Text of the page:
Through my photography and my writing, I have learned many lessons about perspective and subject matter. Landscapes can get dull after awhile. Writing about concepts in generalities can lack color and interest. Shooting the same flowers that I see every day on my walk can be mundane. Writing about issues that many people face can get repetitive.
Landscapes. You see where I am going with this. It is not a new concept. A landscape photo can be just another boring photo. Or, it can have color, composition and depth. The same goes for writing. Drafting a poem about my experiences as a young mother, I took a colorful look at what my thoughts and longing were at the time. In “Summer, 1979”, for example,
It was 1979 when I stopped wishing for Woodstock days,
but began mourning the dead. Floating, facing the August sun
that burned the skin I should have saved, I wouldn’t last.
Instead of just saying that 1979 was a hard year for me, because my brother died, and I thought I wouldn’t get past that, I took a colorful view of the events. I communicated the color and depth of that experience by using references to culture and provided a significant contrast with my personal interpretation.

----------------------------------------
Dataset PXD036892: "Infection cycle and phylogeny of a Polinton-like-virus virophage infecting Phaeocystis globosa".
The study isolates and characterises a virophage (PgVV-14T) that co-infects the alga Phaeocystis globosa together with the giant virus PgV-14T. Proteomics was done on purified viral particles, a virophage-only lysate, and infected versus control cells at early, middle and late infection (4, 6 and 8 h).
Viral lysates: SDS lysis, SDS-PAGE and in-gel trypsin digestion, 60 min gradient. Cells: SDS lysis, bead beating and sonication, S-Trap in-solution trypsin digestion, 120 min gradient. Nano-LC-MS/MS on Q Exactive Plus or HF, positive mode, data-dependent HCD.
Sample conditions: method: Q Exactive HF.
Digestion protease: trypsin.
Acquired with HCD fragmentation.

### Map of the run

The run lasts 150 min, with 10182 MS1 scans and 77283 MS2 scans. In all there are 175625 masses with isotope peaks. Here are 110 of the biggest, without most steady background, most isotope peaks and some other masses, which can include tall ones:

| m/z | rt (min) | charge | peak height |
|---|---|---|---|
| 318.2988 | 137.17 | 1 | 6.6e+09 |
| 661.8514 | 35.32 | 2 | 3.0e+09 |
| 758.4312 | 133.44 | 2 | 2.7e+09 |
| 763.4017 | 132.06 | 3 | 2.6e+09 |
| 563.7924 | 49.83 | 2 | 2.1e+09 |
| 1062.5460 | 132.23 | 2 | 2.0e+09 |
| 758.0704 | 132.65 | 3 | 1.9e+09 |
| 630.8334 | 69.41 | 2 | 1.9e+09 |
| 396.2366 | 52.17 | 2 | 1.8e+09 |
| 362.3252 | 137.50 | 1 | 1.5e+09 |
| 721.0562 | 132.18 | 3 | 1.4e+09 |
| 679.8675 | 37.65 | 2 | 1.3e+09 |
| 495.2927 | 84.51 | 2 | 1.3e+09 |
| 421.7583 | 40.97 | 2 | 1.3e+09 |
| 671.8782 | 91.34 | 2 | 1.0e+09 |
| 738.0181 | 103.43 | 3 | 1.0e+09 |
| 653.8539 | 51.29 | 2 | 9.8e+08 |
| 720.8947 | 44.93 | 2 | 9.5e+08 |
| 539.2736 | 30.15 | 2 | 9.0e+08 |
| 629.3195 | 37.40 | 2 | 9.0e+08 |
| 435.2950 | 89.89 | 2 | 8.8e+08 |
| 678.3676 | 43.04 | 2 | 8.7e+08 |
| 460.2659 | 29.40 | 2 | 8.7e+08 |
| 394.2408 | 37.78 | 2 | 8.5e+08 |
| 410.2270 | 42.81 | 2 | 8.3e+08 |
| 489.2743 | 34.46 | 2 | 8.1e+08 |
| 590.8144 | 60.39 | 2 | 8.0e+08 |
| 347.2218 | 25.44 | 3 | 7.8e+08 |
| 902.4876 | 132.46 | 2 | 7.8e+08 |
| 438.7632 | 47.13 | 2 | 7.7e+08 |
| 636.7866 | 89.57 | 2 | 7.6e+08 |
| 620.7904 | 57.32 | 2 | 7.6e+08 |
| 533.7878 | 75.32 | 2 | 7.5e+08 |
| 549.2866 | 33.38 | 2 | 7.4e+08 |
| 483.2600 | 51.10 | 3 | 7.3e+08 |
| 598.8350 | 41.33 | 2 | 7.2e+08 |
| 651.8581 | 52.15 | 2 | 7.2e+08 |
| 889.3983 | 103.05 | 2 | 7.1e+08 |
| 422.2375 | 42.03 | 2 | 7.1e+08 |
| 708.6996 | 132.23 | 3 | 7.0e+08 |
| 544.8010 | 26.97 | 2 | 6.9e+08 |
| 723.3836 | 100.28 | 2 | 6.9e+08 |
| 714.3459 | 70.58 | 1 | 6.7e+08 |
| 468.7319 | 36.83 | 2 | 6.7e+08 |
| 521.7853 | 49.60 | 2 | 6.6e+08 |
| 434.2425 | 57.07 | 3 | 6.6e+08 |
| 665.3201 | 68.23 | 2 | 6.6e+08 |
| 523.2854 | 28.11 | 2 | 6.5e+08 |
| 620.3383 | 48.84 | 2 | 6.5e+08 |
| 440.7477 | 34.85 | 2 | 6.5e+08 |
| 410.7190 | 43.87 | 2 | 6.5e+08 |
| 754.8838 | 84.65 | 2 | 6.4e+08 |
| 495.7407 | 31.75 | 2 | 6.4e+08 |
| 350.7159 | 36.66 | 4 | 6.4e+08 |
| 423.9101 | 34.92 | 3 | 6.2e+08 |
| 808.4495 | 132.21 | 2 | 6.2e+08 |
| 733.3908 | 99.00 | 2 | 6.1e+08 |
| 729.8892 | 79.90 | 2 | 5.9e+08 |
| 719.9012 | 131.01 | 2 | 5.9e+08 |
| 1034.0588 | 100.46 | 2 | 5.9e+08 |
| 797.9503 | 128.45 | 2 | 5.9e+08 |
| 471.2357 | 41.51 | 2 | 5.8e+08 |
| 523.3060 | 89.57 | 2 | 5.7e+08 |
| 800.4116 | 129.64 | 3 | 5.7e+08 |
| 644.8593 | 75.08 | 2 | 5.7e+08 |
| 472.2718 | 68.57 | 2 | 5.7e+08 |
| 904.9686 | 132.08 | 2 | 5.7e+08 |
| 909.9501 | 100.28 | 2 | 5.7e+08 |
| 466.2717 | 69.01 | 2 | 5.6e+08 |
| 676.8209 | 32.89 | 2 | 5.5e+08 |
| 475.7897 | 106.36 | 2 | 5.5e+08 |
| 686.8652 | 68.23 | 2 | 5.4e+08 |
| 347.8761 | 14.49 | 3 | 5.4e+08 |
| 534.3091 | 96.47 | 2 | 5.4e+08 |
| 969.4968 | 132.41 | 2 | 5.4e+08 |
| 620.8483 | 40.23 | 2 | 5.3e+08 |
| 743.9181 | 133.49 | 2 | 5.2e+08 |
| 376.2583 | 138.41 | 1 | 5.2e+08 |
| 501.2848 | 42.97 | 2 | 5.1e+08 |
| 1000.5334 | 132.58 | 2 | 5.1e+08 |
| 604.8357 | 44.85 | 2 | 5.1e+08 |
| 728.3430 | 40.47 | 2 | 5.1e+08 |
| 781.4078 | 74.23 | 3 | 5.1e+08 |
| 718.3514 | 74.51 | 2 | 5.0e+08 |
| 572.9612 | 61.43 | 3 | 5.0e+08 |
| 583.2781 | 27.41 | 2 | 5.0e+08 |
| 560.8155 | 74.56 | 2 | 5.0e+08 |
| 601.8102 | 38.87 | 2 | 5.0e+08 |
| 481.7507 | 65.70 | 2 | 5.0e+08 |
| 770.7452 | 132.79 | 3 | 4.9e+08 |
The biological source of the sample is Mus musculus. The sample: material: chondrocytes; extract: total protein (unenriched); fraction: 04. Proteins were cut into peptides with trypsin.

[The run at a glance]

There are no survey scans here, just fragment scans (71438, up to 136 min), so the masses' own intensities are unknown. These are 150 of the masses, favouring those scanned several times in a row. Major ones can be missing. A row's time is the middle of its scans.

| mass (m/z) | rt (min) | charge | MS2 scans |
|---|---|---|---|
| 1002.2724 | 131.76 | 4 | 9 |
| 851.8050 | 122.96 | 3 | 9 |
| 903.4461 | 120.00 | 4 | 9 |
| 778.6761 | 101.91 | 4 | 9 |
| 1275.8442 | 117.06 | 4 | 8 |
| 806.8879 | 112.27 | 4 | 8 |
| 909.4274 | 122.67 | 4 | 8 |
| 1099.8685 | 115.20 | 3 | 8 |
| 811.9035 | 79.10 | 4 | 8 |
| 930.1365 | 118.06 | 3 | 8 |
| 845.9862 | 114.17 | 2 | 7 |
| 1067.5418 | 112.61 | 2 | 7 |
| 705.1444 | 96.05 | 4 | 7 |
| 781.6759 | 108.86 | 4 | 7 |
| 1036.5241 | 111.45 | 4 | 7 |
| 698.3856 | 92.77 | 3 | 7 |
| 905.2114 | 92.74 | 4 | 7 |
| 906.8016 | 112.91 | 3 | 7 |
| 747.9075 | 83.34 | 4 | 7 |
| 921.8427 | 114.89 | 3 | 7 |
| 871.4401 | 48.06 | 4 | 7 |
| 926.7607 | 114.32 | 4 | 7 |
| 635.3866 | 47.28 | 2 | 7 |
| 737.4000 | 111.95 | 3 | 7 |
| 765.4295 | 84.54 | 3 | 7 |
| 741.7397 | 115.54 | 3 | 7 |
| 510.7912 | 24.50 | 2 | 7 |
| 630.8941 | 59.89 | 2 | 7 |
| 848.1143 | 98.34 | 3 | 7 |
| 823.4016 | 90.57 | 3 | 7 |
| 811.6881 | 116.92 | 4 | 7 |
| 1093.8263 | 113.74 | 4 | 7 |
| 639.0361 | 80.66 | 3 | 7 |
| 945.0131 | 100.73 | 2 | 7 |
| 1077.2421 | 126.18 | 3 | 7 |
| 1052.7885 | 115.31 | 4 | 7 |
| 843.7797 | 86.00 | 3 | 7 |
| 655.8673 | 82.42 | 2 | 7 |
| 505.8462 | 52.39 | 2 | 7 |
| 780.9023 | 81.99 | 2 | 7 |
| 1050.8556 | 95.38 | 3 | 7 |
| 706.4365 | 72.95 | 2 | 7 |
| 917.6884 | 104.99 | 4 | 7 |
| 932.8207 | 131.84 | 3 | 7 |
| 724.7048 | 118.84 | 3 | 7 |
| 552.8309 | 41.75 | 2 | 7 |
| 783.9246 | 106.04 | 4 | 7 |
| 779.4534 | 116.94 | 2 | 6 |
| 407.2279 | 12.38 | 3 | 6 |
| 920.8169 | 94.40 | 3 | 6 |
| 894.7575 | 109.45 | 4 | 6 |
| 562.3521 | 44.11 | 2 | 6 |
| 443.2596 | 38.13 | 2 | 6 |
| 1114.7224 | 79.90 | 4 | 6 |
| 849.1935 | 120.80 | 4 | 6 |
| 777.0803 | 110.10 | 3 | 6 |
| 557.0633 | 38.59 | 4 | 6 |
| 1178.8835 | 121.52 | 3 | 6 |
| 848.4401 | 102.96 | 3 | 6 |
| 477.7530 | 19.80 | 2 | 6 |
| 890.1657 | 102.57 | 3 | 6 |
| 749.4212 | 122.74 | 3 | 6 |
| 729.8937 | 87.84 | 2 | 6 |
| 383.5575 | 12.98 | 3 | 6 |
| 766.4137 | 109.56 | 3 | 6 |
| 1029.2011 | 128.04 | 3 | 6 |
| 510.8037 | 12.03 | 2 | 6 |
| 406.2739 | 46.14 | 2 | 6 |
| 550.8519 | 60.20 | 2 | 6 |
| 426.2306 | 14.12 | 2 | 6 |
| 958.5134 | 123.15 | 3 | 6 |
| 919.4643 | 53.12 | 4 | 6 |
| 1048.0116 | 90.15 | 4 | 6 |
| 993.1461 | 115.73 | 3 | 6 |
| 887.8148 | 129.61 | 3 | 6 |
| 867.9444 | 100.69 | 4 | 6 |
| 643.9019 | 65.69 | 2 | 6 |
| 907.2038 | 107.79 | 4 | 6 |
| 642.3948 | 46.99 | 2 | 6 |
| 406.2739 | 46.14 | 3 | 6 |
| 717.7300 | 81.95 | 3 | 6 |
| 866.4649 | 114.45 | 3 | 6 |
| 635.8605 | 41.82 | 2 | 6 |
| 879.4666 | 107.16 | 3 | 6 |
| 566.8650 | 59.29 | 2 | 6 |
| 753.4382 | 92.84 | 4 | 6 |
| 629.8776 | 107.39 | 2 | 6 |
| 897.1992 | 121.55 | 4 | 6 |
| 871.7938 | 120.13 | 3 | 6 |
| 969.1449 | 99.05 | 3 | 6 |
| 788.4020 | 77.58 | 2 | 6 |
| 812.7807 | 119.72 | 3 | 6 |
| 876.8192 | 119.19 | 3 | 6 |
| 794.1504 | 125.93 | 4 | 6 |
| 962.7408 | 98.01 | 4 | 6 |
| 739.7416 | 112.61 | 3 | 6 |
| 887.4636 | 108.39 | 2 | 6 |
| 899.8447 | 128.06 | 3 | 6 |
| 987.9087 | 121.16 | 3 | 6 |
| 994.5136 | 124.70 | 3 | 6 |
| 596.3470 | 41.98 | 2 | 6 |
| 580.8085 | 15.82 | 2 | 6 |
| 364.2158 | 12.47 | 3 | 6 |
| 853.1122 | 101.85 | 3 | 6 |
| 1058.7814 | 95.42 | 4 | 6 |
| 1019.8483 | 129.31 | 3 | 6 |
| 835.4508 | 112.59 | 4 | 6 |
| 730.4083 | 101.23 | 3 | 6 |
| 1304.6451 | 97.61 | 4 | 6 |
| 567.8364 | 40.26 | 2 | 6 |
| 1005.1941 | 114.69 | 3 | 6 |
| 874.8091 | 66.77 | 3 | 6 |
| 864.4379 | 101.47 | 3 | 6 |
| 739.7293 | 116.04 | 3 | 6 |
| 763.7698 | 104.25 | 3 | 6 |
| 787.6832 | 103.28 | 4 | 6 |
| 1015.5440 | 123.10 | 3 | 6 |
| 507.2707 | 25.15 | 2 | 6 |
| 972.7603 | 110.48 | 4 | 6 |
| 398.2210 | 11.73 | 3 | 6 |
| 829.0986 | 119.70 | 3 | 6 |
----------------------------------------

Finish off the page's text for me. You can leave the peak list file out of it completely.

Flowers. I walk the same path every day. Yes, the flowers change with the seasons, but sometimes, they stay the same. I have learned to walk at various times of the day, change settings on my camera and look for angles and backgrounds that add interest and color. For example, In “Daisies, This Time of Year”, I simply ask my audience to be a flower.
Please, just be a flower.
Not a daggered rose.
A sweet buttercup, a gentle Lilac.
Never mind that I made a word up, but I provided an opportunity for my reader to take on the identity of a flower, not a thorny rose, but a gentle sweet flower. In trying times, it is a blessing to take on a sweeter persona, but being a flower adds a new dimension to the concept.
Now, it is your turn. How can you add depth and color to your landscapes? How can you use metaphor to communicate universal ideas. What focused angles can you take on the same situations that you face daily? I have provided some examples, but as we know, we practice our art through experimentation.